“I said, ‘We’re not talking about Disneyland here. Their father has been at war for the last eight months and all we have is this little bit of time together.’ God forbid if he goes back to Iraq and something happens to him,” Keila Rios said.

My bet is that the media stink will make this principal a wee bit more tolerant of the family’s request to do the schoolwork at home. Oh, and the best line from the article:

Griffin (the principal) told the Star he is a former soldier himself, and that he supports the troops and sympathizes with the family.

Yes, sir, I support you, I will just do absolutely nothing within my power to make your life even the tiniest bit easier or happier or nicer. But if you give me your APO address, I’ll be sure to send you some beef jerky and gum.


What business it is of yours?

Don’t you know about birth control?

For those of you who didn’t catch my first hint or my second, I am about eleven weeks pregnant. This fact was one topic of conversation at our friend Doug’s welcome home party yesterday. I got the birth control question. Someone else asked my husband if he didn’t happen to know what caused that sort of thing. Bill politely laughed and said he knew it was the water, and henceforth he would only be drinking beer.

I wonder what sort of response these people expected?

Do they really want to hear about how much we love our children? Would they possibly understand how awestruck I am whenever I hold a newborn? How fascinated I am by their sweet smells and ultra soft skin?

Or would they rather hear of my love of the Church and my trust in her wisdom? How being open to new life with every procreative act has deepened my intimacy with my husband? How my respect for myself and my sexuality (and also my respect for the dignity of all people) has matured through the use of NFP? How I have discovered that in all the world the only institution that has stood solidly and consistently for centuries against behavior that hurts both the individual and society is the Catholic Church and that to ignore her teachings on human relations is foolish and destructive?

Or do they want to learn about how I love my vocation of motherhood? How with every child I become less selfish and self-centered? How I have learned to surrender all my thoughts, words, desires and actions to do what is best for the family (and by extension, all of society) not just me?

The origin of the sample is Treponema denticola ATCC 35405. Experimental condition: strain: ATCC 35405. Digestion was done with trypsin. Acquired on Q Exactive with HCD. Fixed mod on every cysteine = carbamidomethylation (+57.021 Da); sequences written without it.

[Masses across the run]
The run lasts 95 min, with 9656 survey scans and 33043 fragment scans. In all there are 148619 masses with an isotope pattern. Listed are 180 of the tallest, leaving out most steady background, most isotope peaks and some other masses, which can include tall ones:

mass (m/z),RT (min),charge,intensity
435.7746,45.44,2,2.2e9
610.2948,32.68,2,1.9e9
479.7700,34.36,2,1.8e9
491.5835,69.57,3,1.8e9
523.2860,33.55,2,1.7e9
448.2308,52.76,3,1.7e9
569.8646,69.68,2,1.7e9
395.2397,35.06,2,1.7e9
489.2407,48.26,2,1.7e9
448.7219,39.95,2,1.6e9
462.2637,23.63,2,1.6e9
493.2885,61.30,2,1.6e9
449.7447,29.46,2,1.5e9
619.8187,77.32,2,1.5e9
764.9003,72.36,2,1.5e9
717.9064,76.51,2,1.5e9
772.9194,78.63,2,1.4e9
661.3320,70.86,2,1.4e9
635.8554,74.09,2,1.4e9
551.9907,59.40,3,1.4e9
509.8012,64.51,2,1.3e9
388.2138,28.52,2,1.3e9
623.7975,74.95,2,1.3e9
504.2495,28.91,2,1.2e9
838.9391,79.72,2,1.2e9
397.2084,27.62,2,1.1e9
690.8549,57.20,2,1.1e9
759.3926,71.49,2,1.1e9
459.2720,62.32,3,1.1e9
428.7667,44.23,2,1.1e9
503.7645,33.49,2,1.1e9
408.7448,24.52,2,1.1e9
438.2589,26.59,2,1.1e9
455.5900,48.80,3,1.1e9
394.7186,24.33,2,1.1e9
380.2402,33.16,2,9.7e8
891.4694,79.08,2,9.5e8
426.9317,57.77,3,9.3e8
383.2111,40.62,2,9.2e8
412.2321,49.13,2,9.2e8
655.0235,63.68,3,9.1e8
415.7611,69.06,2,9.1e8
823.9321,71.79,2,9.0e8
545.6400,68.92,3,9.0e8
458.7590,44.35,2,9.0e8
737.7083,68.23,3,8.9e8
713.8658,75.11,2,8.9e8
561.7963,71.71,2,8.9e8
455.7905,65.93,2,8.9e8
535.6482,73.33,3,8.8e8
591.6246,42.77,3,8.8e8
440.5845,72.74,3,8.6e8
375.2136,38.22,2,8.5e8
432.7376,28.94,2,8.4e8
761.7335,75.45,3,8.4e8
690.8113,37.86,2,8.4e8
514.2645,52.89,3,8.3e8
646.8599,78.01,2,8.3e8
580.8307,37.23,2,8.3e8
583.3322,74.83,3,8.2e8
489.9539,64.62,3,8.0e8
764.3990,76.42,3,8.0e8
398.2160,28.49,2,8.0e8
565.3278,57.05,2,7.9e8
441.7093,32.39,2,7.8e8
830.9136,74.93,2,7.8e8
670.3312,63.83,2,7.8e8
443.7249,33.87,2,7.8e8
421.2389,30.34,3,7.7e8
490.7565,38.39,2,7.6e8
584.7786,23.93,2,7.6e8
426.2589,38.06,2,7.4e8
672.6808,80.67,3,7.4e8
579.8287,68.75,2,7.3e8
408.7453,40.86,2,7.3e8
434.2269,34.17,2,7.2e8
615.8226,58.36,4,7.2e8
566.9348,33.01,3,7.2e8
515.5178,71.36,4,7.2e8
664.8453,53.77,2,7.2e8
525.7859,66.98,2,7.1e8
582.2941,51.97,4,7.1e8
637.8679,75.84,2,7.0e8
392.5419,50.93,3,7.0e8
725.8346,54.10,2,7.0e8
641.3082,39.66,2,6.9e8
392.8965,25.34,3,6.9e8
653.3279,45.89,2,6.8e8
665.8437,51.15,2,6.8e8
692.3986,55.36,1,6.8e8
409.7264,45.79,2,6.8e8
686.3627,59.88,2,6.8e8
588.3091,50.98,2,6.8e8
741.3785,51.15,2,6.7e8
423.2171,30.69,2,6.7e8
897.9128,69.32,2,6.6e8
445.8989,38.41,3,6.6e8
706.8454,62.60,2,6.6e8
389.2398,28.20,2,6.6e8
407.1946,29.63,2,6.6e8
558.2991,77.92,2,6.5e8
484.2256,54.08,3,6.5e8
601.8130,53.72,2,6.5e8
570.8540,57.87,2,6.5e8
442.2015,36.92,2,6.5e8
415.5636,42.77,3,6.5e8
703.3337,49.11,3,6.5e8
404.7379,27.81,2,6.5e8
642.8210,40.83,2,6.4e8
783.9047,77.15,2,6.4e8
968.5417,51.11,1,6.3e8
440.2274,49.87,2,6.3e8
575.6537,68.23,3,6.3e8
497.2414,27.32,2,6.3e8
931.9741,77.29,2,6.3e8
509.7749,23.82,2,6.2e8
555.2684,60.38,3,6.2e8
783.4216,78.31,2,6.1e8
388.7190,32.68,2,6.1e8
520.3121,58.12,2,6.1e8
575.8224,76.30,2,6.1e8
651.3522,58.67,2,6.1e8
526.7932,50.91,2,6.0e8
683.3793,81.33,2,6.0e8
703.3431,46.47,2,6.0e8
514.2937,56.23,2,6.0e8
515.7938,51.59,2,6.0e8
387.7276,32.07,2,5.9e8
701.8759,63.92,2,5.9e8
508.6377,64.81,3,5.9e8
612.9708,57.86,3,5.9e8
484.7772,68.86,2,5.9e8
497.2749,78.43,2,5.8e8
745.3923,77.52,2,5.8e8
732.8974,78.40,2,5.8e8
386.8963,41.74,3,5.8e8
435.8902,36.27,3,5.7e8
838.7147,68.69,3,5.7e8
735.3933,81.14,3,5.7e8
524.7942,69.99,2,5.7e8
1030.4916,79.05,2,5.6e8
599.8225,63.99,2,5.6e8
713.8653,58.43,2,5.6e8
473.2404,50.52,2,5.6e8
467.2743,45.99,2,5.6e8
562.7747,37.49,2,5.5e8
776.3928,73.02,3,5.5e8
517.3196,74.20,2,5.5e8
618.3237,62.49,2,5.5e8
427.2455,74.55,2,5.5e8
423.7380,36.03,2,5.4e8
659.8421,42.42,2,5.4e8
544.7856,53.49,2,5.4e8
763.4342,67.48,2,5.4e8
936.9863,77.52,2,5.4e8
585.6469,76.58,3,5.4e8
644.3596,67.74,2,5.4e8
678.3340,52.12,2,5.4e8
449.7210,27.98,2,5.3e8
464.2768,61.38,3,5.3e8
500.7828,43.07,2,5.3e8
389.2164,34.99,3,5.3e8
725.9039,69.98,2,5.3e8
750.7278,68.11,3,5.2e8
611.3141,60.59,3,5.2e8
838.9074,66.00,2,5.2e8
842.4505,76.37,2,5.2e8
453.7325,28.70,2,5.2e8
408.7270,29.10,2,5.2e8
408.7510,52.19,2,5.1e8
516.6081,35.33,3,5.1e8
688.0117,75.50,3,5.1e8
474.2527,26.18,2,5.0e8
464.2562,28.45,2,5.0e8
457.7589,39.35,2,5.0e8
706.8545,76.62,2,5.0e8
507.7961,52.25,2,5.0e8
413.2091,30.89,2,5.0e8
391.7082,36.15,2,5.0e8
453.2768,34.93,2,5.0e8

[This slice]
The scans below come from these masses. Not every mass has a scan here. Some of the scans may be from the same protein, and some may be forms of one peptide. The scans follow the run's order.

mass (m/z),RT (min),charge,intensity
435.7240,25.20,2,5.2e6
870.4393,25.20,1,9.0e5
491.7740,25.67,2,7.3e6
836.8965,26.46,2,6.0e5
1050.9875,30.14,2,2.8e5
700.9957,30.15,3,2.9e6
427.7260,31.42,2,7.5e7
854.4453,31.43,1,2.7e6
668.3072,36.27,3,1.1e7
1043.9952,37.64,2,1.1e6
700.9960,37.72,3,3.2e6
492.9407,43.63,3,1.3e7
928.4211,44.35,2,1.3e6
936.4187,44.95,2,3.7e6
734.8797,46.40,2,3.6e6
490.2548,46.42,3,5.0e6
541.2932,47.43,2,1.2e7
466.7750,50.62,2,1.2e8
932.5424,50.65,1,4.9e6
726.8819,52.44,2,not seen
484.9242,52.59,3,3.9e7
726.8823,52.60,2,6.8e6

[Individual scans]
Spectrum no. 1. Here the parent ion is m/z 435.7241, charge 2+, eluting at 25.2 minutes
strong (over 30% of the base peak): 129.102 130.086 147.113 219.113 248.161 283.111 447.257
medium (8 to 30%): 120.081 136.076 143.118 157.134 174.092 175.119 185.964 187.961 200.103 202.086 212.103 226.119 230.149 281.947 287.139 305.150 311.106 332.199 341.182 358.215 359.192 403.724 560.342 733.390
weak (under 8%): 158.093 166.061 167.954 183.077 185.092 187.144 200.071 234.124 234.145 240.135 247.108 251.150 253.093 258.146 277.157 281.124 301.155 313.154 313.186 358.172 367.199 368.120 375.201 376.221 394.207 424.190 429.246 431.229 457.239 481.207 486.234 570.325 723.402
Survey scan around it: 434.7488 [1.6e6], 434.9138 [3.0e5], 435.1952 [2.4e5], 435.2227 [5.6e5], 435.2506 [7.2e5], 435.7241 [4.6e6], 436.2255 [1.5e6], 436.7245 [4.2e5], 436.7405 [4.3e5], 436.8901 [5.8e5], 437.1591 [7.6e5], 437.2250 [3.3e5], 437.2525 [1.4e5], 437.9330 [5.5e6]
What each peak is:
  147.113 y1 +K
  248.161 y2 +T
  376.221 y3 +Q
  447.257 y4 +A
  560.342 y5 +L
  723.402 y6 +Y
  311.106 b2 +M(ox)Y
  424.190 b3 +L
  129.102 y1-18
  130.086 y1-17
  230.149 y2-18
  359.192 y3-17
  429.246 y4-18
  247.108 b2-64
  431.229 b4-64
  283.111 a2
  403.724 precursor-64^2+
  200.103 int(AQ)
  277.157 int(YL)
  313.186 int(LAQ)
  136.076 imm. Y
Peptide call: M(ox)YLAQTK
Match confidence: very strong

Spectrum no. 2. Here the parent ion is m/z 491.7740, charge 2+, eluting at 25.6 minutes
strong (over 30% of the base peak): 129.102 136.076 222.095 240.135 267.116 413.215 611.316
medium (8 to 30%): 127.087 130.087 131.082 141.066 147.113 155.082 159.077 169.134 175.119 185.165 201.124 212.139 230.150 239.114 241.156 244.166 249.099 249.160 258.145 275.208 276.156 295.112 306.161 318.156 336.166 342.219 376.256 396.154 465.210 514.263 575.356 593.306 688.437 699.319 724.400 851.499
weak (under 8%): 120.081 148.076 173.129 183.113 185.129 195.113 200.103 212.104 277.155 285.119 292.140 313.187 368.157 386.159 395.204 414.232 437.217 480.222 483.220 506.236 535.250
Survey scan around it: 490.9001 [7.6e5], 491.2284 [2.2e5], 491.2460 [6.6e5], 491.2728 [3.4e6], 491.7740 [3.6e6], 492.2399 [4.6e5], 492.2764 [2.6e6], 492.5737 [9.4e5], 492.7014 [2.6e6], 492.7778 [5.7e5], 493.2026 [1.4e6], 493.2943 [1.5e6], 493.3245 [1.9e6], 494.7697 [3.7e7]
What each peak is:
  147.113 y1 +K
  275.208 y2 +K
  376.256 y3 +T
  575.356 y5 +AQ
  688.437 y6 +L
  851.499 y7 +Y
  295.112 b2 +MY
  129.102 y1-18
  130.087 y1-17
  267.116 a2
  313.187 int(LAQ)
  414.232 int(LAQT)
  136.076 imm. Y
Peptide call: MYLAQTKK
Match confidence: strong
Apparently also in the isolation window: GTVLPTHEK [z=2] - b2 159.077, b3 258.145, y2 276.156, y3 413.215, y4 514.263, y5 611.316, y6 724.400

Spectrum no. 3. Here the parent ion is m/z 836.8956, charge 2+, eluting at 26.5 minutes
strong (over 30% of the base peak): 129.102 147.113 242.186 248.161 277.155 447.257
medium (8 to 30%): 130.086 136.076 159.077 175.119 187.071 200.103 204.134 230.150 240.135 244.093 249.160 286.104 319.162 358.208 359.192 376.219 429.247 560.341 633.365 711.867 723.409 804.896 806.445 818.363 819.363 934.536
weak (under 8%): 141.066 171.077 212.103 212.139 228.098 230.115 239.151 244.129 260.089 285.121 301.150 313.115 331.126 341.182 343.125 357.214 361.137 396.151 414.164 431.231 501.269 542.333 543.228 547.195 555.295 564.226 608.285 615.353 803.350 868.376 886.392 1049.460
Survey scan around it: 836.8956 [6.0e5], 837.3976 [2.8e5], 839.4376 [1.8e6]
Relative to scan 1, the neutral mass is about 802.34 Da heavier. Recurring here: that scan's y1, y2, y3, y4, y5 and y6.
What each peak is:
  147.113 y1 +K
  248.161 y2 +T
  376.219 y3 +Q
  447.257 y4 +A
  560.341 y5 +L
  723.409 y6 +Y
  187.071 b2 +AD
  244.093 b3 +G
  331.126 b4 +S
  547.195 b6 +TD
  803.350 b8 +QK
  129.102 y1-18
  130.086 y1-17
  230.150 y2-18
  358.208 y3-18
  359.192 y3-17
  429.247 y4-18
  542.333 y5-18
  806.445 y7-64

Would the woman who asked me if I knew about birth control really want to hear that this child was intentionally conceived? Although I’ve had plenty of not-quite-planned pregnancies, this one particular one was quite deliberate. And even if it had not been planned, would she understand the difference between unplanned and unwanted? Never, never have I had an unwanted pregnancy.

The negative comments I get don’t really get me angry. I’m not surprised or shocked or upset or bothered. At least not in the sense that my blood pressure rises, and I get red in the face. It’s a bit silly to react that way when I’ve been hearing similar things since my third pregnancy in three years.

But at the same time, I am upset in a cool, logical sort of way. I think it’s outrageous that someone would say something like that. Really. The woman who asked about birth control is open about having her tubes tied. I’m sure she would consider it offensive if I told her she was foolish for doing that. I would never say such a thing. She’s obviously quite happy and comfortable with her decision…what purpose does it serve to make her feel badly? It’s not as though she could wave a magic wand and reverse her tubal ligation.

Just like I can’t wave a magic wand and change my pregnancy. Would these nosy commenters prefer to see me break down into tears, saying that I was overwhelmed with my five kids and couldn’t handle another? Would they counsel me to have an abortion? Or are they just trying to “help” me for next time? Point me in the direction of the pill or an IUD?

Is it that I look unhappy with my life or simply that they cannot imagine anyone truly being happy with a large family? I am not thrilled to have wrinkle lines beginning to form on my face, but I am pleased with this: the wrinkles are forming around my eyes and mouth from where I smile. And the “worry” lines on my forehead are mainly from squinting against the sun (curse these sensitive blue eyes), not from truly being anxious or even scowling. Perhaps when my kids hit their teen years, less pleasant wrinkles will begin to develop, but for now my life is more joyous than anything. And I know this feeling of contentment is projected to others because I get those “good mother” compliments all the time (not that I think I’m so good, but that I have that calm that comes after years of successfully outwitting and outmaneuvering the younger crowd).

And so today, since it’s a Sunday and the popular thing seems to be to relax our Lenten resolutions a bit on that day of the week, I’m opening comments. Tell me how thrilled you are that I’m having a baby. I need to hear from happy people.

Addendum: I know that lots of people don’t blog on Sundays – spending time with their family, blahblahblah – so I’ll leave the comments open through mid-week.